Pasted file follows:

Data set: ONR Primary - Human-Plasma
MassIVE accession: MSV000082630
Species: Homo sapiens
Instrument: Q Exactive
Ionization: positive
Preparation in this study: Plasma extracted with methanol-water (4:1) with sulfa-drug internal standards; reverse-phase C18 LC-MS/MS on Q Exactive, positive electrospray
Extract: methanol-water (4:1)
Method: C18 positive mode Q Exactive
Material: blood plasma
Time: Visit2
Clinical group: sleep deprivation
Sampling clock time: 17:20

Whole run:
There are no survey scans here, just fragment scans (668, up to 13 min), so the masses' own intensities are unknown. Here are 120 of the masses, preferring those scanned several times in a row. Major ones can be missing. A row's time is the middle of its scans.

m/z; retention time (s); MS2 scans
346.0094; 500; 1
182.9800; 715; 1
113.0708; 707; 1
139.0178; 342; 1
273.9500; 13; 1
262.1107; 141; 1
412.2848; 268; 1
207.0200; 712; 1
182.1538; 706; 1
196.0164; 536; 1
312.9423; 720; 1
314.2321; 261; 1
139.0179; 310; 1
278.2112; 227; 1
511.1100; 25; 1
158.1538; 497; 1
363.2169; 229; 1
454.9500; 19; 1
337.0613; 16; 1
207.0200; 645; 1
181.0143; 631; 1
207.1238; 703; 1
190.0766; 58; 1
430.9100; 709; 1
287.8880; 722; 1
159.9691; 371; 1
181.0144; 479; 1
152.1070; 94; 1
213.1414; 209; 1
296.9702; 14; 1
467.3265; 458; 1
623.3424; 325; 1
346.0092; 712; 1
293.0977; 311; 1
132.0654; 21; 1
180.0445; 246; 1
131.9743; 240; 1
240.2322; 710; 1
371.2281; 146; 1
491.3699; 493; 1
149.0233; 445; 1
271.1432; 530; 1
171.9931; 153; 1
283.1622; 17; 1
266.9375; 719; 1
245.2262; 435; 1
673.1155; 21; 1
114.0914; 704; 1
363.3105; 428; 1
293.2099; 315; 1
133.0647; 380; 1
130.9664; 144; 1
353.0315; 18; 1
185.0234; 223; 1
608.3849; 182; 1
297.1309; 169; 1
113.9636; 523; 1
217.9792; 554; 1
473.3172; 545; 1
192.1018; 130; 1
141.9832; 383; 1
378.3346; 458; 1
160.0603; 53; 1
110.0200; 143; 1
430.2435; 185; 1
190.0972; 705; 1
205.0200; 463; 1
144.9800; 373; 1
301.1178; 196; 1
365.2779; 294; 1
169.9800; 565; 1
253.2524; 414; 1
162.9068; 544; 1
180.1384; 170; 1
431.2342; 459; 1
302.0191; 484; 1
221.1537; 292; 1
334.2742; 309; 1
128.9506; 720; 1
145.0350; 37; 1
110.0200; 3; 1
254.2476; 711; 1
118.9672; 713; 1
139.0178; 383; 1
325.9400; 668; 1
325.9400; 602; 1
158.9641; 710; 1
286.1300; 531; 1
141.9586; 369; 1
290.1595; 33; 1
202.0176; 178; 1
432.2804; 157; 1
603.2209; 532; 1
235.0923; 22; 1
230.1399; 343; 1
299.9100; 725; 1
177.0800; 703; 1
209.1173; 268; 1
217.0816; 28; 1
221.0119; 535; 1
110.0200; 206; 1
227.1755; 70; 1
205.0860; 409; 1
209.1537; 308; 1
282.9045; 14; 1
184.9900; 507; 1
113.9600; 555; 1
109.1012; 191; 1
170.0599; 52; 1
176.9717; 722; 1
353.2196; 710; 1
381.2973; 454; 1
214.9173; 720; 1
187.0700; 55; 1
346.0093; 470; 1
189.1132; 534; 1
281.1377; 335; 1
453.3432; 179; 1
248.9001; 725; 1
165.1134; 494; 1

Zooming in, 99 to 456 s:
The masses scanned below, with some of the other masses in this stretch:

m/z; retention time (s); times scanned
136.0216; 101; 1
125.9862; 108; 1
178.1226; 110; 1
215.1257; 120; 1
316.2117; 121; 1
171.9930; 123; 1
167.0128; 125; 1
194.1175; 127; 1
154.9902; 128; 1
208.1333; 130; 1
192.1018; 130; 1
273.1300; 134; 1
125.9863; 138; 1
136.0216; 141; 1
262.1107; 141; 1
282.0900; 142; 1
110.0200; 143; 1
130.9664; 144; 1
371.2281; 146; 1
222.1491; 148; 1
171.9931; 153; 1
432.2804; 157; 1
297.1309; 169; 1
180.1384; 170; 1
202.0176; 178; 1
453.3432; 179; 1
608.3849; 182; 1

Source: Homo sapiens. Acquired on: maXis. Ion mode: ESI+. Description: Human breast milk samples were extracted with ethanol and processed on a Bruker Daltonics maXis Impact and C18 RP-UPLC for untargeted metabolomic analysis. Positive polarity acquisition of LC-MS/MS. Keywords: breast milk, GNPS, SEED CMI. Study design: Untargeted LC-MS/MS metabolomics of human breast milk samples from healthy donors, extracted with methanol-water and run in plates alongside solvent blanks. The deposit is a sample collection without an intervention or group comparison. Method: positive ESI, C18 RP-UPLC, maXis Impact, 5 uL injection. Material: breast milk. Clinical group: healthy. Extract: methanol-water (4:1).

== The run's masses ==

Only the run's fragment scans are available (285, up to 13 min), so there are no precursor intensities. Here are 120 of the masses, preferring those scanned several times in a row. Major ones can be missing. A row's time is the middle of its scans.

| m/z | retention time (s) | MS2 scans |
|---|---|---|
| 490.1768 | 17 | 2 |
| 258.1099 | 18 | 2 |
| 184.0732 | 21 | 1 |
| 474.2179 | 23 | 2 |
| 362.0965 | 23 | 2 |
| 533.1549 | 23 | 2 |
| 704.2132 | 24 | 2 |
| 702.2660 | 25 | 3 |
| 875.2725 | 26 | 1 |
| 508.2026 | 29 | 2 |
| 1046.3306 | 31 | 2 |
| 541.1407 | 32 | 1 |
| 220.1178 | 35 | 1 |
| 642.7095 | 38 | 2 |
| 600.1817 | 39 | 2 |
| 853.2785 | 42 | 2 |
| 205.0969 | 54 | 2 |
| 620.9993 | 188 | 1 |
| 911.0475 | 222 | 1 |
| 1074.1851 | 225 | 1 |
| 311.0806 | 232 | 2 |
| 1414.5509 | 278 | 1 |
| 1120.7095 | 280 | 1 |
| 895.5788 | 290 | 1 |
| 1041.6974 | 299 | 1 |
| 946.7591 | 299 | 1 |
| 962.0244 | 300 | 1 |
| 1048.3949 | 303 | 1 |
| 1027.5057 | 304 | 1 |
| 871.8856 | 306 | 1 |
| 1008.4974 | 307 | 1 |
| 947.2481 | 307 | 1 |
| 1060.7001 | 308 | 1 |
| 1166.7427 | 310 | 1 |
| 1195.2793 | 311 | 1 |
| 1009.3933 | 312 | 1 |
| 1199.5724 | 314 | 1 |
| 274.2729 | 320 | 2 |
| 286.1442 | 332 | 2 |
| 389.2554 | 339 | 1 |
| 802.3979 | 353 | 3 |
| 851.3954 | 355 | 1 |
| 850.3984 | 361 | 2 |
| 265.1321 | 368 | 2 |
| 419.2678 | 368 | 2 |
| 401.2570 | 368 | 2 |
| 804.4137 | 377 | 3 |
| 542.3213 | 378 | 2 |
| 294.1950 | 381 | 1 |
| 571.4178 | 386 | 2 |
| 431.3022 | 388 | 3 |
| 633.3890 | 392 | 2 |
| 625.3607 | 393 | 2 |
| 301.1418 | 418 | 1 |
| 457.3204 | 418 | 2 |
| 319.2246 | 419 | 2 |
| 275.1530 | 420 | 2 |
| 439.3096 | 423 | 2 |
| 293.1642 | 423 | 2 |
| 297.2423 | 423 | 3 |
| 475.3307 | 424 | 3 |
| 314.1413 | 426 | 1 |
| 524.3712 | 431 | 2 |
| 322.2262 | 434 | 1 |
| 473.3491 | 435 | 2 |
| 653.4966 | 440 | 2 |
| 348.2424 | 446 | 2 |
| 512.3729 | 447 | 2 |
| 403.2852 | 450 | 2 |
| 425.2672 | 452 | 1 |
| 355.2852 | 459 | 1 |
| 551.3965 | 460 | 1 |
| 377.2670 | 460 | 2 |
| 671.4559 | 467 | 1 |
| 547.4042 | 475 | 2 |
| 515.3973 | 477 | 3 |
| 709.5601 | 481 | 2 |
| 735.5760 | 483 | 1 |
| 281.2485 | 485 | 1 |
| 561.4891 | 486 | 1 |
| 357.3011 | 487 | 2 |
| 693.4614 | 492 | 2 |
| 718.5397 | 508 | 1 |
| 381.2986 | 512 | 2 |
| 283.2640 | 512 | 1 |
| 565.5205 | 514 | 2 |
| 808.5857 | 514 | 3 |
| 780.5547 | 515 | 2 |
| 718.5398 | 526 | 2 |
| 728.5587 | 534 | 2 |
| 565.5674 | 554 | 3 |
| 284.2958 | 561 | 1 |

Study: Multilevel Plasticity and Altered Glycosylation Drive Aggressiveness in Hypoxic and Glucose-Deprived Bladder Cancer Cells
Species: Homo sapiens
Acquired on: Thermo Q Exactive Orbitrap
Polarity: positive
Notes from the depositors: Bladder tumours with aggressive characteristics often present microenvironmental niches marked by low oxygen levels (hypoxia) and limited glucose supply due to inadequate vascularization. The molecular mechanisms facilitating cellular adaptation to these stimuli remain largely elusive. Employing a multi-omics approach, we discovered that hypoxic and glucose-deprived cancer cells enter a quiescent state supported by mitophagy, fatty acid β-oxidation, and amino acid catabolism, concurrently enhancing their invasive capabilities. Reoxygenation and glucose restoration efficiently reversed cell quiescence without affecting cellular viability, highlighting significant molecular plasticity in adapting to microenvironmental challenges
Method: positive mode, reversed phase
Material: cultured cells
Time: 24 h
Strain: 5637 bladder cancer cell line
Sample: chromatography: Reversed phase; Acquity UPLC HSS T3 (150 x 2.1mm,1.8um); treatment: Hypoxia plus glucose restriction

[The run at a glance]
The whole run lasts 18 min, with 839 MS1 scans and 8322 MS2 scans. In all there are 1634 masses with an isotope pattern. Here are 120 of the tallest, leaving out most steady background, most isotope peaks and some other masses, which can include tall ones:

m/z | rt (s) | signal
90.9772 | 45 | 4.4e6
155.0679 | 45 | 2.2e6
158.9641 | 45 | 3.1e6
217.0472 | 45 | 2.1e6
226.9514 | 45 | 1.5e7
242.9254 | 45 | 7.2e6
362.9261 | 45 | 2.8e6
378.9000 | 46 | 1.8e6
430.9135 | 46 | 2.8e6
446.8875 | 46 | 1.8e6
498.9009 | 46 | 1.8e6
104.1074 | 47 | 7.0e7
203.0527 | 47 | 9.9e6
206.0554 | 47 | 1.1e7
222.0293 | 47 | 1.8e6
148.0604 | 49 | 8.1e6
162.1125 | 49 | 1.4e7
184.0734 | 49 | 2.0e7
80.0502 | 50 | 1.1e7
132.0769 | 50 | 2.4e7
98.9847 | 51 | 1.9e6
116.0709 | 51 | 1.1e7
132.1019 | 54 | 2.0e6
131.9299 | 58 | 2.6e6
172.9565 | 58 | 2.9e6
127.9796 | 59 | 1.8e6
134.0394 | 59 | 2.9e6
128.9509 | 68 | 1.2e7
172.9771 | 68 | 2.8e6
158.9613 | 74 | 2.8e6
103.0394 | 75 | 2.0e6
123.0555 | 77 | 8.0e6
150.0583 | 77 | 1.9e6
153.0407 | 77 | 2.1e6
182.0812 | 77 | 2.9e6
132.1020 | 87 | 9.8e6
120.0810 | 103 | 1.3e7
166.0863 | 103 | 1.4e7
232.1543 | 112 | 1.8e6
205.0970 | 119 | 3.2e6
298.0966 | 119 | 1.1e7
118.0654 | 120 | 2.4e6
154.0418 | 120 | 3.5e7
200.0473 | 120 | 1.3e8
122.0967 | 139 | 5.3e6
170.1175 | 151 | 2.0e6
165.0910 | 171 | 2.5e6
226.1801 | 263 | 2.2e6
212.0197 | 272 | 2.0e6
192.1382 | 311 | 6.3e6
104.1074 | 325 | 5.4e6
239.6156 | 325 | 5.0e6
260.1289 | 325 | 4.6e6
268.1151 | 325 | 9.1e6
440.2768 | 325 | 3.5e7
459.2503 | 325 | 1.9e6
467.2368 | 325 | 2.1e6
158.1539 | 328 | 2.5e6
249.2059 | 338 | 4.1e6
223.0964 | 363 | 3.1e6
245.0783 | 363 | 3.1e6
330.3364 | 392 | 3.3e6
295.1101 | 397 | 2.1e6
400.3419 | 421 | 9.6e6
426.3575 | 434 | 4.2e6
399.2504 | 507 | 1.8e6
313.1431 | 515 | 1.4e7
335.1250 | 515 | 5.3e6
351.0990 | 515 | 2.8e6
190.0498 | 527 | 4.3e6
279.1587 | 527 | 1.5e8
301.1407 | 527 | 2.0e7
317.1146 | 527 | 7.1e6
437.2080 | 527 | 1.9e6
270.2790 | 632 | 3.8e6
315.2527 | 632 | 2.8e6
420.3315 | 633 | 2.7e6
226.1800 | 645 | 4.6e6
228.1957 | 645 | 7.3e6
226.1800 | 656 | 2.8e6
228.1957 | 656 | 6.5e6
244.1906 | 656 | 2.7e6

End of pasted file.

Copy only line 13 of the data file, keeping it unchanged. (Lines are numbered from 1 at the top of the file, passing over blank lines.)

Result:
Whole run: